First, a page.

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Pride Preview

Front row from left, Alethea Gabel, Jessie Gonzalez. Back row from left, Brian Meland, Joe McCulley, Liz Bartels pose for a photo ahead of Pride Month.

Red, orange, yellow, green, blue, purple.

These are the colors of the six-banded rainbow flag, the common symbol representing LGBT pride since 1978. When Joe McCulley sees that colorful banner flutter in the breeze during Sioux City Pride, a day that serves as both a celebration of the values of Pride Month and of the Siouxland community itself, he can’t help but be reminded of what that flag signifies – the history, the hardships, the responsibilities and the victories surrounding LGBT people.

“My heart kind of swells up and I get real emotional,” said McCulley. “It's almost like the patriotism you see when you see the American Flag on the Fourth of July. […] It celebrates where we’ve come from and the things that we’ve overcome. It also inspires us to work harder for things in the future.”

For McCulley, the hard work never ends. The executive director of Sioux City Pride worked year-round to prepare for this year’s Pride event at Doxx Warehouse Bar and Firehouse Bar and the surrounding streets downtown Sioux City. In the weeks leading up to Pride, McCulley said his life and the lives of his organizers have been absolutely chaotic, but in a good way.

“We’re still having a lot of fun doing it, which is kind of the goofy part of it,” he said. “Our committee is constantly talking on Facebook in our chat room. We’re having a good time and we’re all really excited about it. We can barely sleep at night.”

What are they most excited about this year? McCulley said everyone is looking forward to the turnout. Last year’s Pride was a surprise hit, attracting an estimated 1,000 people.

“I anticipate that it will be more than double this year,” he said. “This year we’re putting so much more into it. We’re bringing in a lot more vendors for the street fair. Last year we had 20 [vendors], but this year we have more than 50.”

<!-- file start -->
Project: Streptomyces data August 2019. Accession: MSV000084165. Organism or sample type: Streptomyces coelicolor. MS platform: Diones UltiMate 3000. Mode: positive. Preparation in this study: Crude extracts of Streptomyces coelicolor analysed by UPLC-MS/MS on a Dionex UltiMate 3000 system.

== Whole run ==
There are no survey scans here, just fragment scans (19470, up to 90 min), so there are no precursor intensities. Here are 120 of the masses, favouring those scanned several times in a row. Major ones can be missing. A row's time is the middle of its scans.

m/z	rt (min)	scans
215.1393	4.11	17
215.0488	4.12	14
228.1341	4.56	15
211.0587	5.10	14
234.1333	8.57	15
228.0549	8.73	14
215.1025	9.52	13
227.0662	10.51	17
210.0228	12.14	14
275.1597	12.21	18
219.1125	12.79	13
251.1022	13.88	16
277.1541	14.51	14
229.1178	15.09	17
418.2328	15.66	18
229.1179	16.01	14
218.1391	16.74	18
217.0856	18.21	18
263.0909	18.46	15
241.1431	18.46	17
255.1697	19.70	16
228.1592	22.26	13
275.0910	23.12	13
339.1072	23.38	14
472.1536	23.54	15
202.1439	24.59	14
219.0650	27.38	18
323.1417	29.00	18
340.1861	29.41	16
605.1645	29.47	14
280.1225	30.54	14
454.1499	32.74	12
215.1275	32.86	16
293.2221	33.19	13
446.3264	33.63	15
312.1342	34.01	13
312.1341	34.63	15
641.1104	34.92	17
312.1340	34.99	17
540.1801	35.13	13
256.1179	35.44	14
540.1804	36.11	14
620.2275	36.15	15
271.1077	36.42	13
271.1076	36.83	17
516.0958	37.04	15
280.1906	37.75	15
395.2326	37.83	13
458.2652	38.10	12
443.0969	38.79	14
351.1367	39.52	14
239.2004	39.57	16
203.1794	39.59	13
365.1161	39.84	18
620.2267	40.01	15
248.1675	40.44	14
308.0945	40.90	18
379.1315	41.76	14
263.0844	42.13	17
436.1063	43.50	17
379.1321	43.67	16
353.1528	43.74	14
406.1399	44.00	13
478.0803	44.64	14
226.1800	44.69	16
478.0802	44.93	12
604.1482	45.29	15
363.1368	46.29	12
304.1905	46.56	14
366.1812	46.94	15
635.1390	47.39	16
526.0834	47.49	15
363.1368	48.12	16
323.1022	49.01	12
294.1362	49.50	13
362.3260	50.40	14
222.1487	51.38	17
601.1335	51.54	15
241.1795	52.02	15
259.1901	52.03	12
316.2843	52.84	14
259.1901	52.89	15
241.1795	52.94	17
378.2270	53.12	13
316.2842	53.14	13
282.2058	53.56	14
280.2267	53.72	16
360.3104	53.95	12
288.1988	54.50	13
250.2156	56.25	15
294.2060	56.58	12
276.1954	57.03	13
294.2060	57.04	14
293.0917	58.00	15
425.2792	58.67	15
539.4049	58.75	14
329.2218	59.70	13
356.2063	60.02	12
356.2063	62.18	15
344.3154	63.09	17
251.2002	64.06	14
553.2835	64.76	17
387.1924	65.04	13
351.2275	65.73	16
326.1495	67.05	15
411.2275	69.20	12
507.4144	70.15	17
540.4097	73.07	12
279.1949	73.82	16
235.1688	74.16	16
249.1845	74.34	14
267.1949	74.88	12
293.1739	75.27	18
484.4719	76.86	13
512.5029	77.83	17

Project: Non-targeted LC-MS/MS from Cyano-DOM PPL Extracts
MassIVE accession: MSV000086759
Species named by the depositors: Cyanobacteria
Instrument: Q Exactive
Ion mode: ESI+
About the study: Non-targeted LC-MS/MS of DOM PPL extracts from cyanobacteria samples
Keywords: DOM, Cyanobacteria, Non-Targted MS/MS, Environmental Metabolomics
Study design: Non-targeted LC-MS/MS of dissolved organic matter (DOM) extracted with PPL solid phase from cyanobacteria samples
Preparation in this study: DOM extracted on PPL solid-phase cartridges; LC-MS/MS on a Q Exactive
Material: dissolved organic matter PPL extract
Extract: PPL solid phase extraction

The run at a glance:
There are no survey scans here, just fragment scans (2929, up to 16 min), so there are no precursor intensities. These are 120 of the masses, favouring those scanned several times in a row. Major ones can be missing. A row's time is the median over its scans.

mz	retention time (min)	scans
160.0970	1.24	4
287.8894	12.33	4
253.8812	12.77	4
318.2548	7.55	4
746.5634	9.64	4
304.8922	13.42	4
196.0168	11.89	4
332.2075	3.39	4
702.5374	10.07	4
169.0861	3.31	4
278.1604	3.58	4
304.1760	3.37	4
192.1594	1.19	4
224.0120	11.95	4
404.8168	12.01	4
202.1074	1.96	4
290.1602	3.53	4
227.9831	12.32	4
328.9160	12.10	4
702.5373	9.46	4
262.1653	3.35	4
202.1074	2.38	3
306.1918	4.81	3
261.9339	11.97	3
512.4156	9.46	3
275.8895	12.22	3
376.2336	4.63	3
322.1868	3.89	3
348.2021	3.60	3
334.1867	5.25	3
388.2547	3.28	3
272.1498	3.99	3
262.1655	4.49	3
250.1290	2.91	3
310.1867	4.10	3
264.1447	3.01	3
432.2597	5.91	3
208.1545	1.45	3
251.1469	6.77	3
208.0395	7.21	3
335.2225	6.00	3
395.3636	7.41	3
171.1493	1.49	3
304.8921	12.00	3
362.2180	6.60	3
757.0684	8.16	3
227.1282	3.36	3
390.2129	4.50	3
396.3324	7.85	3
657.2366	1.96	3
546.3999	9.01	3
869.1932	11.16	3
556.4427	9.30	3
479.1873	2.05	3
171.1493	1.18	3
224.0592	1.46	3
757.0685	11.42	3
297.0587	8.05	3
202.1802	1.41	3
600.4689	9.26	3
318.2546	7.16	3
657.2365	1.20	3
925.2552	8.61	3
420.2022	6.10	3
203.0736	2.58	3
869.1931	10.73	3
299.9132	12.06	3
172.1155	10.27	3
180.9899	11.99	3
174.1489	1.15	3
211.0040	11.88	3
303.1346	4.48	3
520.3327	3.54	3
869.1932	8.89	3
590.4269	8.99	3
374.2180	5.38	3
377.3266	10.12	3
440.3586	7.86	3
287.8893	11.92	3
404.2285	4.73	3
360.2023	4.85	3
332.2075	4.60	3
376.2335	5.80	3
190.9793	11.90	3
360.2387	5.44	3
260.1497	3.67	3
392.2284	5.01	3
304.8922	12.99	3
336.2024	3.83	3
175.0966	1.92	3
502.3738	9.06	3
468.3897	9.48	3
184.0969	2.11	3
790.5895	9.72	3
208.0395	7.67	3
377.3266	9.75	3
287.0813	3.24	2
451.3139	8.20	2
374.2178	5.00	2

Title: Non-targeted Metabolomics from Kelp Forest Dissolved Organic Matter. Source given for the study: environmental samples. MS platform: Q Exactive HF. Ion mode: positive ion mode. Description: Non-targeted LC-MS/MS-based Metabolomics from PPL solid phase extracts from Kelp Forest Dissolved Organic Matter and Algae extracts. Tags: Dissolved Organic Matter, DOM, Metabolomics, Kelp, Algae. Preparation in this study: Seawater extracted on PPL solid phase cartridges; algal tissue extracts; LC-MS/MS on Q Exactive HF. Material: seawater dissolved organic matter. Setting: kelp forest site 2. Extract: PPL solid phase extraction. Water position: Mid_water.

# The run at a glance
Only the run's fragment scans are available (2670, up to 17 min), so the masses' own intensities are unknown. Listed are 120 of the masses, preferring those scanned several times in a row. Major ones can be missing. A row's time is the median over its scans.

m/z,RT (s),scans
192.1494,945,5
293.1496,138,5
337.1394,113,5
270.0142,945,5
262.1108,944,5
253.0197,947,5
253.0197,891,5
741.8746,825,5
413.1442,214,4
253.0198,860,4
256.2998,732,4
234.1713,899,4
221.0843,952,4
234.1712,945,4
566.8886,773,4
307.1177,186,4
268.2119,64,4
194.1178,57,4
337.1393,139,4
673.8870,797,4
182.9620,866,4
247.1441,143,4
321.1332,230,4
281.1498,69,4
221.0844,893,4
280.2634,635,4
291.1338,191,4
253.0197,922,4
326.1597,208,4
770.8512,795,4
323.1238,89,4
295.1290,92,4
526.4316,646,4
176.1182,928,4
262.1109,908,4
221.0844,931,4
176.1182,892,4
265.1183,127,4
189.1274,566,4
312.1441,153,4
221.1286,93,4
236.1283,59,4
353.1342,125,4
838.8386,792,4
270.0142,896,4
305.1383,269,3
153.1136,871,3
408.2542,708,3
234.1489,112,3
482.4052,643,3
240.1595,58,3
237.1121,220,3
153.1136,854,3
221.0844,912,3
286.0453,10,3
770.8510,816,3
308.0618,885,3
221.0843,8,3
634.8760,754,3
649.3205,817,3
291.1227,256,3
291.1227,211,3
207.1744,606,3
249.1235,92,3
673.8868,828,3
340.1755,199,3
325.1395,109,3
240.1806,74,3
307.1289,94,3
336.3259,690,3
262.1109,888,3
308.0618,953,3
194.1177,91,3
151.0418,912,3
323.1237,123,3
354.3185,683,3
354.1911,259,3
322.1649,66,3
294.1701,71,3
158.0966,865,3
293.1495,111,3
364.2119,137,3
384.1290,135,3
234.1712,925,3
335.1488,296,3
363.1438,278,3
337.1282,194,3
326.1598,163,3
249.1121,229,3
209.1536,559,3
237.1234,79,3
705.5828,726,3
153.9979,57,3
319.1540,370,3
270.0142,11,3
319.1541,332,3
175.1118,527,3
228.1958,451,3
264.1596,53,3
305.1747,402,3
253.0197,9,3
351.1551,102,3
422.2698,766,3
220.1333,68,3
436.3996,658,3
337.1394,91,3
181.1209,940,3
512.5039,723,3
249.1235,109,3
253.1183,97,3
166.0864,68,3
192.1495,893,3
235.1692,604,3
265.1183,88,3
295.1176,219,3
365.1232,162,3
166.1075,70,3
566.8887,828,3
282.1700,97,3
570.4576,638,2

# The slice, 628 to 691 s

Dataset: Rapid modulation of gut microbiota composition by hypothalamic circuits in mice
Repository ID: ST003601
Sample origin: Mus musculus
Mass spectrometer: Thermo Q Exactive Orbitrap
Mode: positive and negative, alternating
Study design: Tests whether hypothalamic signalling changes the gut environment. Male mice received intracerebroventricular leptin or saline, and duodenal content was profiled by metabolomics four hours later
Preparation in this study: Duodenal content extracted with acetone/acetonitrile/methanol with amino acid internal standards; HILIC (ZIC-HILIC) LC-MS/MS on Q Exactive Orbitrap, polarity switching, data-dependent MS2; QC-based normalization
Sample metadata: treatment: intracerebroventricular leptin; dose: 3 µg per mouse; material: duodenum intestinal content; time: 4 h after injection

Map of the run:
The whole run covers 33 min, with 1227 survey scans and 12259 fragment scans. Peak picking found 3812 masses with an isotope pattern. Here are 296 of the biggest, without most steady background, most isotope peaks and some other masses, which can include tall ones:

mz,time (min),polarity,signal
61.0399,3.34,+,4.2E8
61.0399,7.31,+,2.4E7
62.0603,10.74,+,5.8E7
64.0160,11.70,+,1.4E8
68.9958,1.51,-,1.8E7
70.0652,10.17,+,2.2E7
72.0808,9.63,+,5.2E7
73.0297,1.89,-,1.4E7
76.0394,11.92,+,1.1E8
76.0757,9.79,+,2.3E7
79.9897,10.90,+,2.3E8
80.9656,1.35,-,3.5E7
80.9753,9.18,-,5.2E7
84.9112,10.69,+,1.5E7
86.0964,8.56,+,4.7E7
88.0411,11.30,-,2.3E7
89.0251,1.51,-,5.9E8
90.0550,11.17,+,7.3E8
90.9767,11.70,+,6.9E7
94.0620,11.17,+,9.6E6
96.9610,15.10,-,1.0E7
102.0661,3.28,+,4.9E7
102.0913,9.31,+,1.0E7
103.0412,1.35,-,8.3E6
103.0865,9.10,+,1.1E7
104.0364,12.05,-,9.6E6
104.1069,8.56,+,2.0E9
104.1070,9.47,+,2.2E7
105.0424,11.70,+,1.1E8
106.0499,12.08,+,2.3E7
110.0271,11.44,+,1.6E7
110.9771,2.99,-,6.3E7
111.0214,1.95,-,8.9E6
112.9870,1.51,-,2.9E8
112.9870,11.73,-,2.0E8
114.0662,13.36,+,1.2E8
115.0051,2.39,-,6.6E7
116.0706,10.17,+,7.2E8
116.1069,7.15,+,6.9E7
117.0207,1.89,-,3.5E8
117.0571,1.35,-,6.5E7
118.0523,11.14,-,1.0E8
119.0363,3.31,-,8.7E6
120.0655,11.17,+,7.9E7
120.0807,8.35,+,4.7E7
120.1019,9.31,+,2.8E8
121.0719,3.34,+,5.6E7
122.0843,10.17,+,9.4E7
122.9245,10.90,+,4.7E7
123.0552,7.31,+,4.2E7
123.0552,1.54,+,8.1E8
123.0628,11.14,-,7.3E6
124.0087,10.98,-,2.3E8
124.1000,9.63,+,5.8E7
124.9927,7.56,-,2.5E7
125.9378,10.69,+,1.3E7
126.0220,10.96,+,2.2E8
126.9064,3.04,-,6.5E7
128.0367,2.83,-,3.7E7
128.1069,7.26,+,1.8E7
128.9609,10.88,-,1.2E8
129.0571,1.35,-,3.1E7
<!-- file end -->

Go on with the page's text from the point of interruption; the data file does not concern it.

If you’re lucky, you might even spot the little marks of blue chalk McCulley used to measure out the spaces for vendors on Fifth Street and the surrounding alleyway between the two bars. Seems like a heck of a lot of work, right? Well, by now, McCulley is used to it.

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Pride Preview

From left, Liz Bartels, Jessie Gonzalez, Brian Meland and Alethea Gabel pose for a photo ahead of Pride Month. Sioux City Pride begins 1 p.m. Saturday (June 2) at Doxx Warehouse Bar and Firehouse Bar. 

In addition to organizing last year’s Pride, he’s prepared other Pride Month-related events and festivals, but none of this magnitude. “Last year was the first time we really had a bigger outdoor festival,” he said. And with the full cooperation of the Firehouse and Doxx staff onboard, McCulley and his committee have free reign to turn Pride into a real spectacle.  

In addition to celebrating individuality, acceptance and the other values of Pride Month, Sioux City Pride’s entertainment/show director Brian Meland said he and his committee members had their sights on ingraining itself into the community, emphasizing the inclusion of families during the early hours of the event.

“Yeah it’s an LGBT focus, but it’s more about individual uniqueness,” he said. “Everybody is different. We all come from different walks. It’s open for everybody. It’s not just the LGBT community. It’s whatever community. It’s the Sioux City community.”

Having visited other Pride Month festivals and fairs across the country, McCulley said a fair number of them are not “child friendly.” For Sioux City Pride, wanted families and kids to enjoy the activities of Pride and implemented a cut-off time at 6 p.m. Afterwards, the events – drag queen bingo, social hours, lip synch battle, etc. – are strictly for people ages 21-and-over.

The Sioux City Pride committee picked the color red for this year’s event; a color which Meland describes as the symbol of “love and acceptance and life.” Each subsequent year, McCulley said Pride will explore another color of the LGBT Pride flag and emphasize its meaning.

“Red is the celebration of life,” said McCulley. “It’s nice to be able to celebrate that and at the same time find other people who are unique and different and find that common thread between you. What makes you the same as someone who might be transgender or someone who is gay or lesbian? Find that common thread and make friendships. You can really build a community with that.”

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Weekender reporter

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